Why Should Reproductive Health Be a Barrier for Education?
All over Kenya girls are missing school today (for many the first day back after the holidays) because of their menstrual cycles. These young women come from poor homes and communities, lacking the funds for both sanitary pads and panties in which to place pads. As a result, these girls miss school—staying home for about a week week, staying seated or laying down, and placing rags between their legs to stem the flow. Since girls average one period a month, this means they miss about 25% of the school year. Imagine the educational impact of this, consistently reducing their opportunities to excel in school and life because missing school means their grades suffer and they may not pass their exams to enter secondary school and college.
Beyond simply the educational implications of missing school because of menstrual cycles, the indignity of being able to properly care for your reproductive health can be devastating. For the ladies in the audience, you remember your first few years of menstruation. Having your period come at unexpected times and panicking because you didn’t have pads to deal with the flow. Going to the restroom only to discover you had flowed too much. Especially as a girl, wanting to keep your cycles private and feeling intense embarrassment about the whole process. Now imagine if most of your classmates knew when you were on your cycle because that week you missed school.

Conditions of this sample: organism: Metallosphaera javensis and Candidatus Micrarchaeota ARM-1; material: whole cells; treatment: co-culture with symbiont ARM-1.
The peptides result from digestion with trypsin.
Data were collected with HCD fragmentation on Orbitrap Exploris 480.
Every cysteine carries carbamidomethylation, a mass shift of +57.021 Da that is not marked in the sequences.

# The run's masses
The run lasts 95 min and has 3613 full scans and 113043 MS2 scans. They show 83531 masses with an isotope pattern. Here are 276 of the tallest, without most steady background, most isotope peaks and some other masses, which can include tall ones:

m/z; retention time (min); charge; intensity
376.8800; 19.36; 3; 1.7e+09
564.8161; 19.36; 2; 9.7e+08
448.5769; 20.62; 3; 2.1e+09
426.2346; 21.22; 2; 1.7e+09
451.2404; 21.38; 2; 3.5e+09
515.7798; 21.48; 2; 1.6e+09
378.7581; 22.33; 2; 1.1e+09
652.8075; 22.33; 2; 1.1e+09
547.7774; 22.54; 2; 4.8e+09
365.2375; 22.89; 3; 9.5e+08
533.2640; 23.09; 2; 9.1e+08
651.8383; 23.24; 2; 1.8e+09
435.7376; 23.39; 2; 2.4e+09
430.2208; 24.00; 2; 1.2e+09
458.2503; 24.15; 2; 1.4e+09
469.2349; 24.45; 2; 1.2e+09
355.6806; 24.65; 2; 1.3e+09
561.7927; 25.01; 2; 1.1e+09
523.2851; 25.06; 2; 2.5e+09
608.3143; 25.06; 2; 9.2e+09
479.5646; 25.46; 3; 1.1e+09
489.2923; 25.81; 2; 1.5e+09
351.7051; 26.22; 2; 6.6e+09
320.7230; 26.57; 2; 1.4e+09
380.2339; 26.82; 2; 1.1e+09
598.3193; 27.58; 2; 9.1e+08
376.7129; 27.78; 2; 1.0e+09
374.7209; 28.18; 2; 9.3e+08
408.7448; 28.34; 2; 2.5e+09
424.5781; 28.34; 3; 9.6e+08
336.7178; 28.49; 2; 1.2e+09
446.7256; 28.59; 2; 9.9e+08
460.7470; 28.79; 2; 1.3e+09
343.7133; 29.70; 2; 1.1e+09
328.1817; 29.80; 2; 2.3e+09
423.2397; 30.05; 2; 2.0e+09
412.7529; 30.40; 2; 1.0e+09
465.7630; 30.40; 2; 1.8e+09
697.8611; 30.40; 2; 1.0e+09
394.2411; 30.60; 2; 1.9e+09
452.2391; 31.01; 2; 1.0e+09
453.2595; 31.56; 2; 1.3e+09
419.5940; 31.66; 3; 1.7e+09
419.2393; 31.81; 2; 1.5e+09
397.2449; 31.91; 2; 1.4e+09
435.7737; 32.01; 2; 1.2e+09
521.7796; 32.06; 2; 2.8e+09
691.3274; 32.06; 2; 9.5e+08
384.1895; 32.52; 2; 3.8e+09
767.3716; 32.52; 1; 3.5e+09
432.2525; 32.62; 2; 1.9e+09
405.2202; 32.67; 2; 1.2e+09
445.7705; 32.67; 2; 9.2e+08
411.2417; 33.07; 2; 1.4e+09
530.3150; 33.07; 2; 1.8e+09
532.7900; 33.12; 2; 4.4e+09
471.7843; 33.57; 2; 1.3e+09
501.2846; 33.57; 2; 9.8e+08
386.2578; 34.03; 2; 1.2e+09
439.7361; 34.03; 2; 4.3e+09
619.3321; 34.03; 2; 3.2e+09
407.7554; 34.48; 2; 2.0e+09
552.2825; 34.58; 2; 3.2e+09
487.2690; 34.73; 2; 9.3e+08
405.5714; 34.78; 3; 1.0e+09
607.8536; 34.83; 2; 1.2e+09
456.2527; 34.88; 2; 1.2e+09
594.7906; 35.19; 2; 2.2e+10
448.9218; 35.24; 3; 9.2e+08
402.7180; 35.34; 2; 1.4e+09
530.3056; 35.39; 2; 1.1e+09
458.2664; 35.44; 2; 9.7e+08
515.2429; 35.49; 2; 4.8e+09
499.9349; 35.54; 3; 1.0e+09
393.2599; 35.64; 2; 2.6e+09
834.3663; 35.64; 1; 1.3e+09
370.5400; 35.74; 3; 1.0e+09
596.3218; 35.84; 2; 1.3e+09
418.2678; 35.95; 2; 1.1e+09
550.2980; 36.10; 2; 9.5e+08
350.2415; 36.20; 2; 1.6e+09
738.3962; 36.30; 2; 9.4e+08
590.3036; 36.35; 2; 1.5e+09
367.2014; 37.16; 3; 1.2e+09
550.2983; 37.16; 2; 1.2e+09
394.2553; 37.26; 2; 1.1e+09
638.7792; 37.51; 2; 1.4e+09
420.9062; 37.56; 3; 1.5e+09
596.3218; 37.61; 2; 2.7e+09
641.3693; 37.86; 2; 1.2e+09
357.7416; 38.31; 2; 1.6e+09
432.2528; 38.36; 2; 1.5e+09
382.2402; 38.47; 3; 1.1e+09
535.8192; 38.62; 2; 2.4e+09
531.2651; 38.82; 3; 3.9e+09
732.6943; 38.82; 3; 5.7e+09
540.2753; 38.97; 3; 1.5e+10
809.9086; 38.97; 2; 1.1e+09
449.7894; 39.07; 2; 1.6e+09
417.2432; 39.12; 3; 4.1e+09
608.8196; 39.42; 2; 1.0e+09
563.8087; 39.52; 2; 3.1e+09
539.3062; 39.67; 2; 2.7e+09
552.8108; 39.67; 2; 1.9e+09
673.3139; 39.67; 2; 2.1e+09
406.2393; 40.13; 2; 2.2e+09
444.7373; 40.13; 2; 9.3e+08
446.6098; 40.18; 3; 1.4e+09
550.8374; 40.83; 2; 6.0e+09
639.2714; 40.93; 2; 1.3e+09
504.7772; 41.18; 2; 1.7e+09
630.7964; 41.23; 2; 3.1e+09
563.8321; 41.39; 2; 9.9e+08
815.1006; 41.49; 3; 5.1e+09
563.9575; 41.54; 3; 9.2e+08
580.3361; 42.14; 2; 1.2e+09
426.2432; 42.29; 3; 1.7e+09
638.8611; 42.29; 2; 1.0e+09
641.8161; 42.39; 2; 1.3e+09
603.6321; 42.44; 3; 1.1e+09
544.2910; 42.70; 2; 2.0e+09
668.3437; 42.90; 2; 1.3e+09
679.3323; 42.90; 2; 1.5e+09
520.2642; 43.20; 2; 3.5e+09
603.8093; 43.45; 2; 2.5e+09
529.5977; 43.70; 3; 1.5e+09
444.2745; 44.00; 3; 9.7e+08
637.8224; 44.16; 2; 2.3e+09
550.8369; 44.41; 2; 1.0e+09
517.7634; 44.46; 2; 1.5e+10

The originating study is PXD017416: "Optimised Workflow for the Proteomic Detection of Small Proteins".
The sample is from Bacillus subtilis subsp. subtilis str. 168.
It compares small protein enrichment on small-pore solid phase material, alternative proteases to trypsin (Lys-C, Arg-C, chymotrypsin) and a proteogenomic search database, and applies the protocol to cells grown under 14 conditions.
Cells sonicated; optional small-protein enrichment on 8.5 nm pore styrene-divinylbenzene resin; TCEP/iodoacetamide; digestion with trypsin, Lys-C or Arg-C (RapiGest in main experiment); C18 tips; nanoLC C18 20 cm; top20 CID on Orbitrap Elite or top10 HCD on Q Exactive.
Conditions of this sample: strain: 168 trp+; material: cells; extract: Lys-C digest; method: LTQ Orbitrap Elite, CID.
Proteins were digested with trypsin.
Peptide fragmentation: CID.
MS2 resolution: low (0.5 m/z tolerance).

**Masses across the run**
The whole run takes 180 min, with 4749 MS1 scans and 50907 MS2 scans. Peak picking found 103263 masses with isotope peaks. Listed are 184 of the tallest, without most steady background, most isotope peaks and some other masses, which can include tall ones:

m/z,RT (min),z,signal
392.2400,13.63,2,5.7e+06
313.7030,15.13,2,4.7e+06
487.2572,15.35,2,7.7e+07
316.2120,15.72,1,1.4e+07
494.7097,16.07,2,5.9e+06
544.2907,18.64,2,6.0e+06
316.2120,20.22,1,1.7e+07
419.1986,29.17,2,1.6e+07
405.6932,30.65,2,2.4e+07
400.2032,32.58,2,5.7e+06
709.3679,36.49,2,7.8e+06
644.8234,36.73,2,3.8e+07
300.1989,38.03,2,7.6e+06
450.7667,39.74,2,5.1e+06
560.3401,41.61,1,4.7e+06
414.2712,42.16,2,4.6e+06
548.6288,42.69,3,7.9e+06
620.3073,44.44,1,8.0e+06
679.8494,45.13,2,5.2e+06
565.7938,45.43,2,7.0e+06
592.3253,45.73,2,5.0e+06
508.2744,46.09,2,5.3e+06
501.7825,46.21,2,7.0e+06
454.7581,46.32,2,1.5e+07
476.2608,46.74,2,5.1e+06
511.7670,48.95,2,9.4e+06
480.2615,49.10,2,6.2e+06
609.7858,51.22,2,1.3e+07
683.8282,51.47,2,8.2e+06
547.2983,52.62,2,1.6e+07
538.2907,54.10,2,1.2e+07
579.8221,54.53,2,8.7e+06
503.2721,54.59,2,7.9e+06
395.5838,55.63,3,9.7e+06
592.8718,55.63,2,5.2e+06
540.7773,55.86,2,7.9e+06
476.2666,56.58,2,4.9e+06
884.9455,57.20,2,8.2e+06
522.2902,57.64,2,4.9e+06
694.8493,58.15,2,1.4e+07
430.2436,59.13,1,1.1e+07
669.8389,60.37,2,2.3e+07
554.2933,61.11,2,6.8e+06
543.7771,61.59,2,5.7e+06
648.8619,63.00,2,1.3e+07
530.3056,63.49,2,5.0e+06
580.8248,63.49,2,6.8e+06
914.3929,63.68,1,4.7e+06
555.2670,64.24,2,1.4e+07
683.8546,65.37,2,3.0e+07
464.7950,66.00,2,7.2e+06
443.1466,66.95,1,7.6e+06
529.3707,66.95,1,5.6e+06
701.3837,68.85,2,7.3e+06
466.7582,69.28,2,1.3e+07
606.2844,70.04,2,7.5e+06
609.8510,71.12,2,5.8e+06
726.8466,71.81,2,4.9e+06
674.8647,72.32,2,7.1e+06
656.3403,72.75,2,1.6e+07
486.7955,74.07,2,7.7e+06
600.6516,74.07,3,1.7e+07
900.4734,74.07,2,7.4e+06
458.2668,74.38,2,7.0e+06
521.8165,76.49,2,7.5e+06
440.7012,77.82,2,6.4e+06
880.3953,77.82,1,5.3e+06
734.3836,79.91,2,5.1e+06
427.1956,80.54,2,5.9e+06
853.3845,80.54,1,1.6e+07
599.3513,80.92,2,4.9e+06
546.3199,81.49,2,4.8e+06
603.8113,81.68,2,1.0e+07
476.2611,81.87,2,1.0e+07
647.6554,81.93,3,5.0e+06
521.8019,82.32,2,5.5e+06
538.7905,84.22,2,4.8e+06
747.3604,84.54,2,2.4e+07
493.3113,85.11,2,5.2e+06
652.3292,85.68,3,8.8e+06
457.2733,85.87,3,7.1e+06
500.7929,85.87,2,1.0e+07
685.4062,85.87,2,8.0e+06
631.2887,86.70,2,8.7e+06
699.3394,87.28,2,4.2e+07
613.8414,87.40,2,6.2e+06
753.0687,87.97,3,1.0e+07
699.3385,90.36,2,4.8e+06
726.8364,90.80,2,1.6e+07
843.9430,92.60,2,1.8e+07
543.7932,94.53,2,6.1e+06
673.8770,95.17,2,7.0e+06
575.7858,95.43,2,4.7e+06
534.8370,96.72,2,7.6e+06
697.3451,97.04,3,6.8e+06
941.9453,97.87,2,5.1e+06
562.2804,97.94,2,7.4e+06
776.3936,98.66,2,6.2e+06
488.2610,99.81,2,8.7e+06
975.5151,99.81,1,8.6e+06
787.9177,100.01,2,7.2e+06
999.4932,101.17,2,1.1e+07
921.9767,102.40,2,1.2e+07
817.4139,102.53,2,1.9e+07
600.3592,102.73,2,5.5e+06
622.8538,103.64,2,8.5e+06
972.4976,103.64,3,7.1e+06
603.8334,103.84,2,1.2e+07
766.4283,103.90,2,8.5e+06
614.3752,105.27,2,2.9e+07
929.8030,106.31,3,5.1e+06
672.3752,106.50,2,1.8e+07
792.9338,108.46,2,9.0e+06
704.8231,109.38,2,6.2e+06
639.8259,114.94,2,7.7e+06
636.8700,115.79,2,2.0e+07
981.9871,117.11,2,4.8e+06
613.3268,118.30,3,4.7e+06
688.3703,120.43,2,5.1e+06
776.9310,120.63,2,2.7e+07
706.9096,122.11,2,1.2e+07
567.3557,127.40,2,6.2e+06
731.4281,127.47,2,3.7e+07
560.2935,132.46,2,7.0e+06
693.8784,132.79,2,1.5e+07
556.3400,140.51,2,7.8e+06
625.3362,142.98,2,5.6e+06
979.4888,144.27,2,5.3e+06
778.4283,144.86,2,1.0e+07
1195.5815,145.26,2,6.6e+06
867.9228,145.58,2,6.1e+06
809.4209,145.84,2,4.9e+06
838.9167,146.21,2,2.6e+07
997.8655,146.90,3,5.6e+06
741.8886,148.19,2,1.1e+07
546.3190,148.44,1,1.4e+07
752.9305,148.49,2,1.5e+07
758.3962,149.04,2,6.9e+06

Recently, Koru-Kenya teamed up with The Panty Project, which launched a social media campaign in 2012/13 to raise funds and collect new donated panties for distribution in 4 local schools. 348 girls received 5 panties each through The Panty Project. Now, Koru is supporting the Project to continue.
In December 2013, 50 girls received 5 panties each at the Wema Centre, a partner organization which provides support to orphans and vulnerable children. We paired the distribution of panties (and sanitary pads provided by Wema Centre) with a 3-hour life skills session. It was only meant to last for 2 hours, but the girls enjoyed it so much, they delayed breaking for lunch and just kept talking! They learned about reproductive health, family planning, and how to care for and protect themselves. For many, this was the first time they ever spoke with a group of girls and a trained educator about these topics, and the experience was really freeing. They can’t wait to do it again!
And, in fact, we will hold another session, although with different girls. We have enough funding available for another distribution for 50 girls through Wema Centre. However, Koru would like to continue providing panties for vulnerable girls. If you would like to support these efforts, please visit our support section of the website which has directions for donating toward The Panty Project.
Help us continue to remove reproduction and reproductive health as a barrier for girls’ education in Kenya!